According to National Farmers Information Service, bees take care of themselves and beekeeping is a very rewarding source of income for a farmer. It requires very little land, which does not have to be fertile for beekeeping to thrive. Furthermore, honey has a very long shelf-life, low labour is required for beekeeping, and many products can be derived from beekeeping such as honey, beeswax, propolis, bee venom, royal jelly, bee colonies, bee brood, queen bees , package bees and the bees also help farmers by pollinating plants and crops, thus increasing yield. Since there are a variety of products derived from beekeeping that can be sold in local and international markets, most farmers in arid and semi-arid areas practice beekeeping because of the many opportunities it can offer. Beekeeping is a low-cost venture that has the potential to improve the livelihoods of people. For example, in beekeeping, all the equipment used is made and repaired locally and this contributes to the livelihoods of other local people apart from the beekeepers themselves(Ndegwa Atieno Gloria, 2014) (erepository.uonbi.ac.ke).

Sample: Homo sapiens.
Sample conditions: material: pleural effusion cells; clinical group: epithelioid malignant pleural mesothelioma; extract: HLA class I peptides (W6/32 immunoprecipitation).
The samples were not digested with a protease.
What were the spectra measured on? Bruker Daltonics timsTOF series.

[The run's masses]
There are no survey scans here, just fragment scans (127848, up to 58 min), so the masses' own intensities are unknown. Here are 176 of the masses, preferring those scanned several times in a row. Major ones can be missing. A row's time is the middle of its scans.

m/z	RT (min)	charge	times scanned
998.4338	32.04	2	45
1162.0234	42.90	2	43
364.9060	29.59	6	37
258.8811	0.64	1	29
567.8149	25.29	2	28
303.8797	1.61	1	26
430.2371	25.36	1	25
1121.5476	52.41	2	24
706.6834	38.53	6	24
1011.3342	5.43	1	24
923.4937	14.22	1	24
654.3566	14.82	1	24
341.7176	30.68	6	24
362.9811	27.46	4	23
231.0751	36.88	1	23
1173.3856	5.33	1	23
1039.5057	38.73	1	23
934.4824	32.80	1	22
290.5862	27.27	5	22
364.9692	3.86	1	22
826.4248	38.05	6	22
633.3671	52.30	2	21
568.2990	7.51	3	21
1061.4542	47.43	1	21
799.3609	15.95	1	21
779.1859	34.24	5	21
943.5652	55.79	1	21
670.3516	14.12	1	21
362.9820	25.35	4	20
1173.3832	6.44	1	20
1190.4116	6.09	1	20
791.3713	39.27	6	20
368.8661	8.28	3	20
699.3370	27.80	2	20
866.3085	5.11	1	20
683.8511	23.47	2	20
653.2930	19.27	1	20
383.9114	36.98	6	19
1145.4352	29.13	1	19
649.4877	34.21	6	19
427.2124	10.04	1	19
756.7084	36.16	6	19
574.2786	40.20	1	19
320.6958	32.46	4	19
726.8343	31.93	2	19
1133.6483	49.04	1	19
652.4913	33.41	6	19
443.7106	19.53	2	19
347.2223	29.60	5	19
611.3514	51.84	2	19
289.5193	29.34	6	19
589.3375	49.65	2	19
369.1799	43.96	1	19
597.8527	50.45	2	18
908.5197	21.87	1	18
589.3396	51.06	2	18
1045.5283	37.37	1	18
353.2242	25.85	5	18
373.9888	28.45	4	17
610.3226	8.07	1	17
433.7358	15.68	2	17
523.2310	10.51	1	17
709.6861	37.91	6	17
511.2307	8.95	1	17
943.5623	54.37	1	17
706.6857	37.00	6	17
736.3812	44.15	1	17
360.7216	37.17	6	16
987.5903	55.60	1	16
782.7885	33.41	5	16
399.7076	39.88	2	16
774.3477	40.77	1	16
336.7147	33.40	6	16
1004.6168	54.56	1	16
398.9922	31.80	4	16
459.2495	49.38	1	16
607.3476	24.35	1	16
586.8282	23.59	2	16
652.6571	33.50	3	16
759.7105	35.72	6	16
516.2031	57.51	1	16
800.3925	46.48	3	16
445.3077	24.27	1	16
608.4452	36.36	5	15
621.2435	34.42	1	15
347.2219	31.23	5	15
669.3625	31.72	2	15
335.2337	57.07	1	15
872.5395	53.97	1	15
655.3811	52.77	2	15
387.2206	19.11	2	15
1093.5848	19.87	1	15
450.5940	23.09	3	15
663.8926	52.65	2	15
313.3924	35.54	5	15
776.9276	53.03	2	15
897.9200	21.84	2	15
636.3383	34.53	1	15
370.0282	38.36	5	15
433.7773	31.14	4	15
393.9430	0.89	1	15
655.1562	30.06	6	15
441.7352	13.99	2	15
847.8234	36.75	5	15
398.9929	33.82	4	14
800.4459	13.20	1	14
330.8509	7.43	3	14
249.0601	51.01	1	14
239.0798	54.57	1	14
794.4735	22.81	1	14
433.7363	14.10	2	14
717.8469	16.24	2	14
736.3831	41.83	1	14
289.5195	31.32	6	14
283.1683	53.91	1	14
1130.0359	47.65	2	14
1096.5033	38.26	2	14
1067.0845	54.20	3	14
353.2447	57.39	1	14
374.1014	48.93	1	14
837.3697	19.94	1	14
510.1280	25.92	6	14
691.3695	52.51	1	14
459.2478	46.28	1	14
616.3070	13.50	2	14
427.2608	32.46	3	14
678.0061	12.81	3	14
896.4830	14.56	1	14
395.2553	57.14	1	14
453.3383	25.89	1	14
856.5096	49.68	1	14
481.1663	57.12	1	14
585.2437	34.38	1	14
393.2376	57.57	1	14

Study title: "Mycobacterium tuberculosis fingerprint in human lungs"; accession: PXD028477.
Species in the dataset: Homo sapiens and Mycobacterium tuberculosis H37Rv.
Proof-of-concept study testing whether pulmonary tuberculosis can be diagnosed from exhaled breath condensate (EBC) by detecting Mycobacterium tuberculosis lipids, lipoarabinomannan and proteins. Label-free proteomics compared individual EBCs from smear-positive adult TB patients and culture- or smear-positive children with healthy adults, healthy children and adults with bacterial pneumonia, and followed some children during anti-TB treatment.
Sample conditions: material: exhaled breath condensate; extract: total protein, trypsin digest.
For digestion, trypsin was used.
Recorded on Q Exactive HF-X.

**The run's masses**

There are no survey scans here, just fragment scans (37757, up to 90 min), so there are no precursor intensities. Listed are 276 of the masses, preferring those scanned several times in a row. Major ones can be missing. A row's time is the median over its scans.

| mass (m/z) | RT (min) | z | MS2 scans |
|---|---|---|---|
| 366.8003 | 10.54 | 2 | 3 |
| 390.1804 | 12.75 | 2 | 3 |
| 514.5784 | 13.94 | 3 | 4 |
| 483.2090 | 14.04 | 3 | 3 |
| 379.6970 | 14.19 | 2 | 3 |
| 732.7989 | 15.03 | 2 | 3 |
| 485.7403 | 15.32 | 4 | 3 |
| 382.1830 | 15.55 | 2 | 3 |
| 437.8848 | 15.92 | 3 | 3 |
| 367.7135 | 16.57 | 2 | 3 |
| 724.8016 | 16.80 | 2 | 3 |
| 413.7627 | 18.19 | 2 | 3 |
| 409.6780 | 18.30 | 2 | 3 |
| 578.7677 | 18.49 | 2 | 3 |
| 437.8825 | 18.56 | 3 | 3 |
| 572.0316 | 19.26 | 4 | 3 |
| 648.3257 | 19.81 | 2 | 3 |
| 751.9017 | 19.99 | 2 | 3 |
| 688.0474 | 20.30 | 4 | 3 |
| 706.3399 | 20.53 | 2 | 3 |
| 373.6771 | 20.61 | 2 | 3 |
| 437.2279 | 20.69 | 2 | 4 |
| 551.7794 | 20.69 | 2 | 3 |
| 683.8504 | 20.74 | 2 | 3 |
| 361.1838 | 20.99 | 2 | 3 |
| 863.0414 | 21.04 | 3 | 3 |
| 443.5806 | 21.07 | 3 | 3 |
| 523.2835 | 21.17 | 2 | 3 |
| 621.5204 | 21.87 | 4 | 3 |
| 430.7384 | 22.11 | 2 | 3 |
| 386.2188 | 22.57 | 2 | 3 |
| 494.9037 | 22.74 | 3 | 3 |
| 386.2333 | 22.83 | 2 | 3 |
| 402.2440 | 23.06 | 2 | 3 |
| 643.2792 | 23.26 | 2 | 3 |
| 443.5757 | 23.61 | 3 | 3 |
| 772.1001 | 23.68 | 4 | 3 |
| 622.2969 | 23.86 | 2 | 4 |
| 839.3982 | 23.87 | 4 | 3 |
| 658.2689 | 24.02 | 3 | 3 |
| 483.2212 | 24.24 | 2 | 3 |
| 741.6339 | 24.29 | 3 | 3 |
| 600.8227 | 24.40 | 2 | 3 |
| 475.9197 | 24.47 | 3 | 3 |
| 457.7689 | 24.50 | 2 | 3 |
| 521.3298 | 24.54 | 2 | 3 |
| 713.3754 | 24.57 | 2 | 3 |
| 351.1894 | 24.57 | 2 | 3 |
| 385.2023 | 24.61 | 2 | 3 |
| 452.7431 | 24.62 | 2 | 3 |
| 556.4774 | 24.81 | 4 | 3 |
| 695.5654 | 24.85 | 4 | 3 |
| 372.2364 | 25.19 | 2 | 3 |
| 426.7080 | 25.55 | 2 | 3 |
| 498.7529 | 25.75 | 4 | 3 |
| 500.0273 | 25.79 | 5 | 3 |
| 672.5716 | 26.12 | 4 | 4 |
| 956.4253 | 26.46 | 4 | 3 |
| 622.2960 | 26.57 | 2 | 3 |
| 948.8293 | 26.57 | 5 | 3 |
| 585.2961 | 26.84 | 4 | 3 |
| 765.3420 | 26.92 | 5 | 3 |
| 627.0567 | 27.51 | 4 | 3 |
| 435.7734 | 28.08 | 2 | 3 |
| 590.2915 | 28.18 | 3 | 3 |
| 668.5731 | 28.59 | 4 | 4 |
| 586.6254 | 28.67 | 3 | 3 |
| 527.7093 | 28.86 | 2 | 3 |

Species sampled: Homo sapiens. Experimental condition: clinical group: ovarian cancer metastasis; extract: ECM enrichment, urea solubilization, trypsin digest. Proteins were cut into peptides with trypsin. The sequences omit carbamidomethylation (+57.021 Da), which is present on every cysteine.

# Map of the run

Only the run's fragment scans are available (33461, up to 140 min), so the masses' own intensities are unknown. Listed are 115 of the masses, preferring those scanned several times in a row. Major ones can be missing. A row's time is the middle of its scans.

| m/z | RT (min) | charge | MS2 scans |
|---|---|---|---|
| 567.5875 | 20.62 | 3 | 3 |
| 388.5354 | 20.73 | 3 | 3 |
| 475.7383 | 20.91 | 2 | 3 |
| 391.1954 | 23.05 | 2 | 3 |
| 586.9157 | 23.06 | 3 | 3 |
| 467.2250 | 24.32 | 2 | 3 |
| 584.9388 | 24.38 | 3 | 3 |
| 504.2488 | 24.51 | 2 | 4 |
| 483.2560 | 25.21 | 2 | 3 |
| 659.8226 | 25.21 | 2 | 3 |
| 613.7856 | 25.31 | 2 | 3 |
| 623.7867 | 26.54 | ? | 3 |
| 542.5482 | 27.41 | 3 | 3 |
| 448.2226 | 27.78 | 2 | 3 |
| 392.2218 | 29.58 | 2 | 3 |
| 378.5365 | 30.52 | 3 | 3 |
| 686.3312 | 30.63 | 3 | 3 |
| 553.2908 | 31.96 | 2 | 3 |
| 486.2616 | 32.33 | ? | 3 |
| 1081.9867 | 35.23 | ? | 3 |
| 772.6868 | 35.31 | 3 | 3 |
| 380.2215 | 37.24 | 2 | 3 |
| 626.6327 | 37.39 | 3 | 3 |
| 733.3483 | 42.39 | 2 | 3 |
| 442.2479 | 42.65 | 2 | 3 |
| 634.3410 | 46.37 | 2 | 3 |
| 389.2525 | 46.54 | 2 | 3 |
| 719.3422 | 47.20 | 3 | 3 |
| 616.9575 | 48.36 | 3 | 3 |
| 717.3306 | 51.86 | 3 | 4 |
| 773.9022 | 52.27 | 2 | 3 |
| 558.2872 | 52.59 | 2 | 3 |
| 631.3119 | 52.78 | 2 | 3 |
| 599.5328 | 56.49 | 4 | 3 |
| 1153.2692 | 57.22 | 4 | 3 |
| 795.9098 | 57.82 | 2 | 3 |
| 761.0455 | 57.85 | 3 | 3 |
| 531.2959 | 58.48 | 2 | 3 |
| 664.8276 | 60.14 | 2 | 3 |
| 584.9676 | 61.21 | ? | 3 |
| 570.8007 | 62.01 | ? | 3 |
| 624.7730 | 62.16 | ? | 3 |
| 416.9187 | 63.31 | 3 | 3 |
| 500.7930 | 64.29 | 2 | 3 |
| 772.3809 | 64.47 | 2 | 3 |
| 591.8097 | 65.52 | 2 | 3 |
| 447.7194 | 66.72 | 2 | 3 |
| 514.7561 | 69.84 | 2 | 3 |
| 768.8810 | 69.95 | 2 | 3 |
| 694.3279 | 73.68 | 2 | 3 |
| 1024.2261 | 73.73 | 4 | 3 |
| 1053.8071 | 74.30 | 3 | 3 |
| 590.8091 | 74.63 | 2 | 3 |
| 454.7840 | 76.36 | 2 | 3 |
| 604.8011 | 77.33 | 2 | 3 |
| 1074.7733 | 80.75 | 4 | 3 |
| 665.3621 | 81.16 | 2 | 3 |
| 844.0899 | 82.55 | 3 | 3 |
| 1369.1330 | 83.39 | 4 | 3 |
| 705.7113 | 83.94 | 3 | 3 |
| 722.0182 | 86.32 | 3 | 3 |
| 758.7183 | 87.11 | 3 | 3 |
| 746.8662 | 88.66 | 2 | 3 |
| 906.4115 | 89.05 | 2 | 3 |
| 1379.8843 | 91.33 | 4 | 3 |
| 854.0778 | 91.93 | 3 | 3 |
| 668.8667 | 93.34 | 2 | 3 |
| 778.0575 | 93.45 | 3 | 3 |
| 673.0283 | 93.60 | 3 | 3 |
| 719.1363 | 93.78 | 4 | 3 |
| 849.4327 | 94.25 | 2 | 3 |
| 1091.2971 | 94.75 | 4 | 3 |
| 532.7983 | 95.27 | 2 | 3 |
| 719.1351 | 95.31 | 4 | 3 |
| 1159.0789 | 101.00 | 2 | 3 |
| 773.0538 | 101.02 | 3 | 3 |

The good thing about apiculture is that it can be integrated into small farms in the rural areas to increase income and enhance livelihoods (Bradbear, 2009). In Kenya, apiculture is mostly carried out in rural areas, where the supply of employment opportunities is much lower than the demand for employment (IFAD). Kenya is one of the countries that is hardest hit by unemployment. Apiculture has helped to create employment in the country and help build sustainable livelihoods. In Migori County (a county in the western part of Kenya), the county government sourced for donors such as Care Kenya and World Vision, to help in carrying out various beekeeping activities in the county. The donors would help in giving the beehives to the unemployed people in Migori County and provide quality training for the people to be self-employed and earn a living from beekeeping. This was done with the objective of addressing the issue of unemployment, which is being experienced by a large number of young people in Migori County. This is according to a Migori County Development Plan report